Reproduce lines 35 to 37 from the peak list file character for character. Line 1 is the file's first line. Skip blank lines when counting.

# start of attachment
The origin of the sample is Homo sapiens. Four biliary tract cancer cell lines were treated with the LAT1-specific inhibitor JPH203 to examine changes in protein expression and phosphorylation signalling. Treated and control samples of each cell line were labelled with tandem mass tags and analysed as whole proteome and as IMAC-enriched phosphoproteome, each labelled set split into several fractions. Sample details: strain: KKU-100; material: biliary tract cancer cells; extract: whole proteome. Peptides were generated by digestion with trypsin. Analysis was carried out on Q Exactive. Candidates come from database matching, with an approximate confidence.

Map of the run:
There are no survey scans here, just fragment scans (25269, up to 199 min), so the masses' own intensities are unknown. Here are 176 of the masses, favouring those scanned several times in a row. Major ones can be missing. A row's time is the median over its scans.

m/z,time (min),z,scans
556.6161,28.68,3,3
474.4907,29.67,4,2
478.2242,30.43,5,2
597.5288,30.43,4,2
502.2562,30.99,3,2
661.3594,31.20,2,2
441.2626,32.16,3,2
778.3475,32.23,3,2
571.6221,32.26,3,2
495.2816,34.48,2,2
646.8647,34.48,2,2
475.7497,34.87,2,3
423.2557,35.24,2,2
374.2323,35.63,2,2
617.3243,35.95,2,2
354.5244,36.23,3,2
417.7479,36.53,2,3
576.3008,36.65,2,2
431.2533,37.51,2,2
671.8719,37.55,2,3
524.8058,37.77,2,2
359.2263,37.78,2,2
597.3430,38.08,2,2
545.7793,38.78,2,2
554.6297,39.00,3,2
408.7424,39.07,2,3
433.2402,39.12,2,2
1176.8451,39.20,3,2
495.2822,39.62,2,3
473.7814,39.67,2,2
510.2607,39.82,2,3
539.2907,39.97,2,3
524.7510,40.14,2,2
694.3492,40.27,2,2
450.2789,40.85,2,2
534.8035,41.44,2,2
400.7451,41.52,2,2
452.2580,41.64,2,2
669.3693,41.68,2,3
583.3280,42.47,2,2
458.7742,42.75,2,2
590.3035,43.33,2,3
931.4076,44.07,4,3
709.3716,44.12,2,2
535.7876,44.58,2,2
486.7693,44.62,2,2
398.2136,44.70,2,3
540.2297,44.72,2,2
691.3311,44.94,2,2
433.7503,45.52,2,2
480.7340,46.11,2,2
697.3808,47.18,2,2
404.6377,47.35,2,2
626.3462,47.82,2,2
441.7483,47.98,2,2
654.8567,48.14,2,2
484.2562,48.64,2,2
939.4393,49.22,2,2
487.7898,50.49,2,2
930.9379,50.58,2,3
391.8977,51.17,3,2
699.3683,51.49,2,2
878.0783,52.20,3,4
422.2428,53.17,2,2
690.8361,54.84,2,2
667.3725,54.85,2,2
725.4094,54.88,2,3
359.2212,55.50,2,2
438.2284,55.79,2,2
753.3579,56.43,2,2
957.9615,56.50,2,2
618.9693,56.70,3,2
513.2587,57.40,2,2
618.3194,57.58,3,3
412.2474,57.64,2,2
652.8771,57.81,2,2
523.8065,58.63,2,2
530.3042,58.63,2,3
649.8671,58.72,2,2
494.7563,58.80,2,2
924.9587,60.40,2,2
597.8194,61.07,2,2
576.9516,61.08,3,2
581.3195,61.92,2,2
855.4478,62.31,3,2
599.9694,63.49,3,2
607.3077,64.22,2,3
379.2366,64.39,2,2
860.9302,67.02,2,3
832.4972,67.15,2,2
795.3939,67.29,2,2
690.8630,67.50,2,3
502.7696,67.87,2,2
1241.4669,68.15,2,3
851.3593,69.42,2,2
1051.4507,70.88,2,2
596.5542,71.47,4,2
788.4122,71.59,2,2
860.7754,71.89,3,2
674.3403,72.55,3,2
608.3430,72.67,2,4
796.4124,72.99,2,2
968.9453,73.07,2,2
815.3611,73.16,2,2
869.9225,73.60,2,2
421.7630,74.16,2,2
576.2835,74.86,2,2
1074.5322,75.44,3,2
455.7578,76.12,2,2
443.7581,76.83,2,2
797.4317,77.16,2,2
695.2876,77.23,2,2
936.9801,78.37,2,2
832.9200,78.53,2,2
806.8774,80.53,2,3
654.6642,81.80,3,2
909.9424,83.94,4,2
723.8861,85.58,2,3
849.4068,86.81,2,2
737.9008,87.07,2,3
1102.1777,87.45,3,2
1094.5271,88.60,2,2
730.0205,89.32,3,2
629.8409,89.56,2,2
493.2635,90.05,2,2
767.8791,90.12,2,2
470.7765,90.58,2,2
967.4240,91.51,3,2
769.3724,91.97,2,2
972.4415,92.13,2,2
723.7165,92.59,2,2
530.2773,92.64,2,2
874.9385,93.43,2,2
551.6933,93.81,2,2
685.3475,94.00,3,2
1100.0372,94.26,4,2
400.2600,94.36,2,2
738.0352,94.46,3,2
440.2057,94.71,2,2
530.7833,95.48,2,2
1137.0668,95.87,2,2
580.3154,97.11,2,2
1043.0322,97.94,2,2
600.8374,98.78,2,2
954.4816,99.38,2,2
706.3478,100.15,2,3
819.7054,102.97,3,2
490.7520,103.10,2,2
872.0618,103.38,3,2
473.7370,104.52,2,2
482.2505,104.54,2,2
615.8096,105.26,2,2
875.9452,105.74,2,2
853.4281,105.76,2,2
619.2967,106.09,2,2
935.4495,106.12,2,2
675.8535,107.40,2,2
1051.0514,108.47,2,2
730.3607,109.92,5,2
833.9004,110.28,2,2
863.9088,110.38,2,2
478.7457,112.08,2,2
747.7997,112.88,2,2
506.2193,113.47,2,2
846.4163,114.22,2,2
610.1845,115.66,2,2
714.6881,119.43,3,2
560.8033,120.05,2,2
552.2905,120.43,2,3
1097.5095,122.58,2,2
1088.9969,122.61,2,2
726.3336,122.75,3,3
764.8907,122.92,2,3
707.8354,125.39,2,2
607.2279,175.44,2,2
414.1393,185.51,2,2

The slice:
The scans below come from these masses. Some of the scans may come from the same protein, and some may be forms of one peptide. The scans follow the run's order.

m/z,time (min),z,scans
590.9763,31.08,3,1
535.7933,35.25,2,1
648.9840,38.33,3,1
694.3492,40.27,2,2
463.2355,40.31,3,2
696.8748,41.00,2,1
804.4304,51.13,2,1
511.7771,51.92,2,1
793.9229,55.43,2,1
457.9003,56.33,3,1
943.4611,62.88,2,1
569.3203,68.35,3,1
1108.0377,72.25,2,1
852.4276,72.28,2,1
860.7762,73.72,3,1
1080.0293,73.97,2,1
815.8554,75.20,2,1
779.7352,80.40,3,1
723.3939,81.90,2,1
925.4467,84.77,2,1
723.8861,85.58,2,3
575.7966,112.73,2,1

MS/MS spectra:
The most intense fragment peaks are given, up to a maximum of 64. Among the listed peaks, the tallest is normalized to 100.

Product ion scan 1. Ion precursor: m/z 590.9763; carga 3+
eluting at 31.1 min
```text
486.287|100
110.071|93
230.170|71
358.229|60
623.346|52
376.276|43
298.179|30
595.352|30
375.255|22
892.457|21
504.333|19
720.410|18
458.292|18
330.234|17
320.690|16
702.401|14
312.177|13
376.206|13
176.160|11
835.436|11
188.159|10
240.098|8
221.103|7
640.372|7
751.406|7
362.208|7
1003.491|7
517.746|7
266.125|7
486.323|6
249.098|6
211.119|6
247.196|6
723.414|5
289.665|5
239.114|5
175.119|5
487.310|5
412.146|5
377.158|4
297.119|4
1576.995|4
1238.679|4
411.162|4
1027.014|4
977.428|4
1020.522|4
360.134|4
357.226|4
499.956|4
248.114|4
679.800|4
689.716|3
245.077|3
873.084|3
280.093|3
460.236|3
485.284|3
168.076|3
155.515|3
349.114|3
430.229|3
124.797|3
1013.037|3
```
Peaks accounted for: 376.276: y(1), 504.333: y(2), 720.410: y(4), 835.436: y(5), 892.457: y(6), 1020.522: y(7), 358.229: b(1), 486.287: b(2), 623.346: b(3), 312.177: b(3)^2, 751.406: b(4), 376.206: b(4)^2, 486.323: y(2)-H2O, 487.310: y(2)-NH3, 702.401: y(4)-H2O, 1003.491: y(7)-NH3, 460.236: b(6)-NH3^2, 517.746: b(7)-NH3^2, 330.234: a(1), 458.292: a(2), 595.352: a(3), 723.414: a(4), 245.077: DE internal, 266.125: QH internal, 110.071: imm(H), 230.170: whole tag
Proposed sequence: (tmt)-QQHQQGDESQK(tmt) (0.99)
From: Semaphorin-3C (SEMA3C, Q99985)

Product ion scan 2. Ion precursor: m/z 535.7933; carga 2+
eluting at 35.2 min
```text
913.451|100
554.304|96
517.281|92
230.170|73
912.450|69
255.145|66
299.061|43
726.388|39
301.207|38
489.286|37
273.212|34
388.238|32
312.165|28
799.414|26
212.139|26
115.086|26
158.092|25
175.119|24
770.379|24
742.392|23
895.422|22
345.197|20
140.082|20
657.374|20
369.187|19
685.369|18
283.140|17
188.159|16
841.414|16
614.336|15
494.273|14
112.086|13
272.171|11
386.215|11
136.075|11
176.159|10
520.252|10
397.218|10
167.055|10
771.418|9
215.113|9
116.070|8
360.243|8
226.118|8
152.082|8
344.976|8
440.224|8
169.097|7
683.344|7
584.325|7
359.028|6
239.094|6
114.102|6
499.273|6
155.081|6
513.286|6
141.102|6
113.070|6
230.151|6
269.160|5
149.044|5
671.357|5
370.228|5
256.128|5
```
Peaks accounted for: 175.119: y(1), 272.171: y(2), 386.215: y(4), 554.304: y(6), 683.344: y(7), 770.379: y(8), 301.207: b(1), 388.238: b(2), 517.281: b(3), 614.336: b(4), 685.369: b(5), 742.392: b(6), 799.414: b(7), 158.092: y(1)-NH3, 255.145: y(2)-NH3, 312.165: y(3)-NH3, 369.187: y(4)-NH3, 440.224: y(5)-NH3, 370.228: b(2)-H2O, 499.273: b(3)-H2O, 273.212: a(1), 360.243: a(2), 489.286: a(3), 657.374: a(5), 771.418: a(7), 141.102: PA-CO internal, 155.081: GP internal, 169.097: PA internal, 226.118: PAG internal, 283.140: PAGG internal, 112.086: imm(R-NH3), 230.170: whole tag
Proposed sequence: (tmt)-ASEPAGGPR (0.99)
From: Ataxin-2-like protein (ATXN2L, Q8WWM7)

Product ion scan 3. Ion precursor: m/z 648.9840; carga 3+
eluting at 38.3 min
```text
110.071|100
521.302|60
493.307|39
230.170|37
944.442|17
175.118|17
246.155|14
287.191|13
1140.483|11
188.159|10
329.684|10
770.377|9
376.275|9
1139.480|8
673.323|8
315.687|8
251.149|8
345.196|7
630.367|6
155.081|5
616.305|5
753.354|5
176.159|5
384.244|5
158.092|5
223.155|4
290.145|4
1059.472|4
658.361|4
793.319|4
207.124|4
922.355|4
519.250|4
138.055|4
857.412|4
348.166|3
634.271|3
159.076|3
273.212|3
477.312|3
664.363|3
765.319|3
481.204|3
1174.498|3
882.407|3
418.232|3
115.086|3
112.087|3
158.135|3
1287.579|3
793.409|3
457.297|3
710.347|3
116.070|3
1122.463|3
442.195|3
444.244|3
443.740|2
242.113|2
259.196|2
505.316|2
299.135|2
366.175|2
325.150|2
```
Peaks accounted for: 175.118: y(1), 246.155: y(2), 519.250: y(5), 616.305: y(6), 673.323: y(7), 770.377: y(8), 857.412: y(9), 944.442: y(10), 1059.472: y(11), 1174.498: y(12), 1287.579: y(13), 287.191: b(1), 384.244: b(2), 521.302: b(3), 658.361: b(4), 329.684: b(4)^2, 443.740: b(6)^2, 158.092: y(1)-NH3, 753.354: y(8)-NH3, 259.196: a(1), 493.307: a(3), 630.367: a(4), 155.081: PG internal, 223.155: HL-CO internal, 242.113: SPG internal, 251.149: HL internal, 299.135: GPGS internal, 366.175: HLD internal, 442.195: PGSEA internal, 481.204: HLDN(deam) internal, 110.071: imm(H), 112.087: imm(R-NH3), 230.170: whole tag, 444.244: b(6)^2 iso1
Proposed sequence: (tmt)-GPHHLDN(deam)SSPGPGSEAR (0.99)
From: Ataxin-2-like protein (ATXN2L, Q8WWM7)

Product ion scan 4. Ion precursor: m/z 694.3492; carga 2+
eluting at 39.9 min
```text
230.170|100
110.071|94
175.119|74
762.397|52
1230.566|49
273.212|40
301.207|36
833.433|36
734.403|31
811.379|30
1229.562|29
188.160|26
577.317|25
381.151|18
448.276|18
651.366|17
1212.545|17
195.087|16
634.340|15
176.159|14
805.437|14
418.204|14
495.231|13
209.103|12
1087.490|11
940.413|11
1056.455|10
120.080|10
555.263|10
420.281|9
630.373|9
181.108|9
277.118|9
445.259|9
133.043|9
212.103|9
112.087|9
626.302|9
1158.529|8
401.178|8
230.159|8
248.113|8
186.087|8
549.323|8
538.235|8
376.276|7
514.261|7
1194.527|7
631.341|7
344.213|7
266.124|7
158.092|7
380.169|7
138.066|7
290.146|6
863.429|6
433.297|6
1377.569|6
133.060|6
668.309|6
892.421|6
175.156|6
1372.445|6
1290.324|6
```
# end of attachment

510.2607,39.82,2,3
539.2907,39.97,2,3
524.7510,40.14,2,2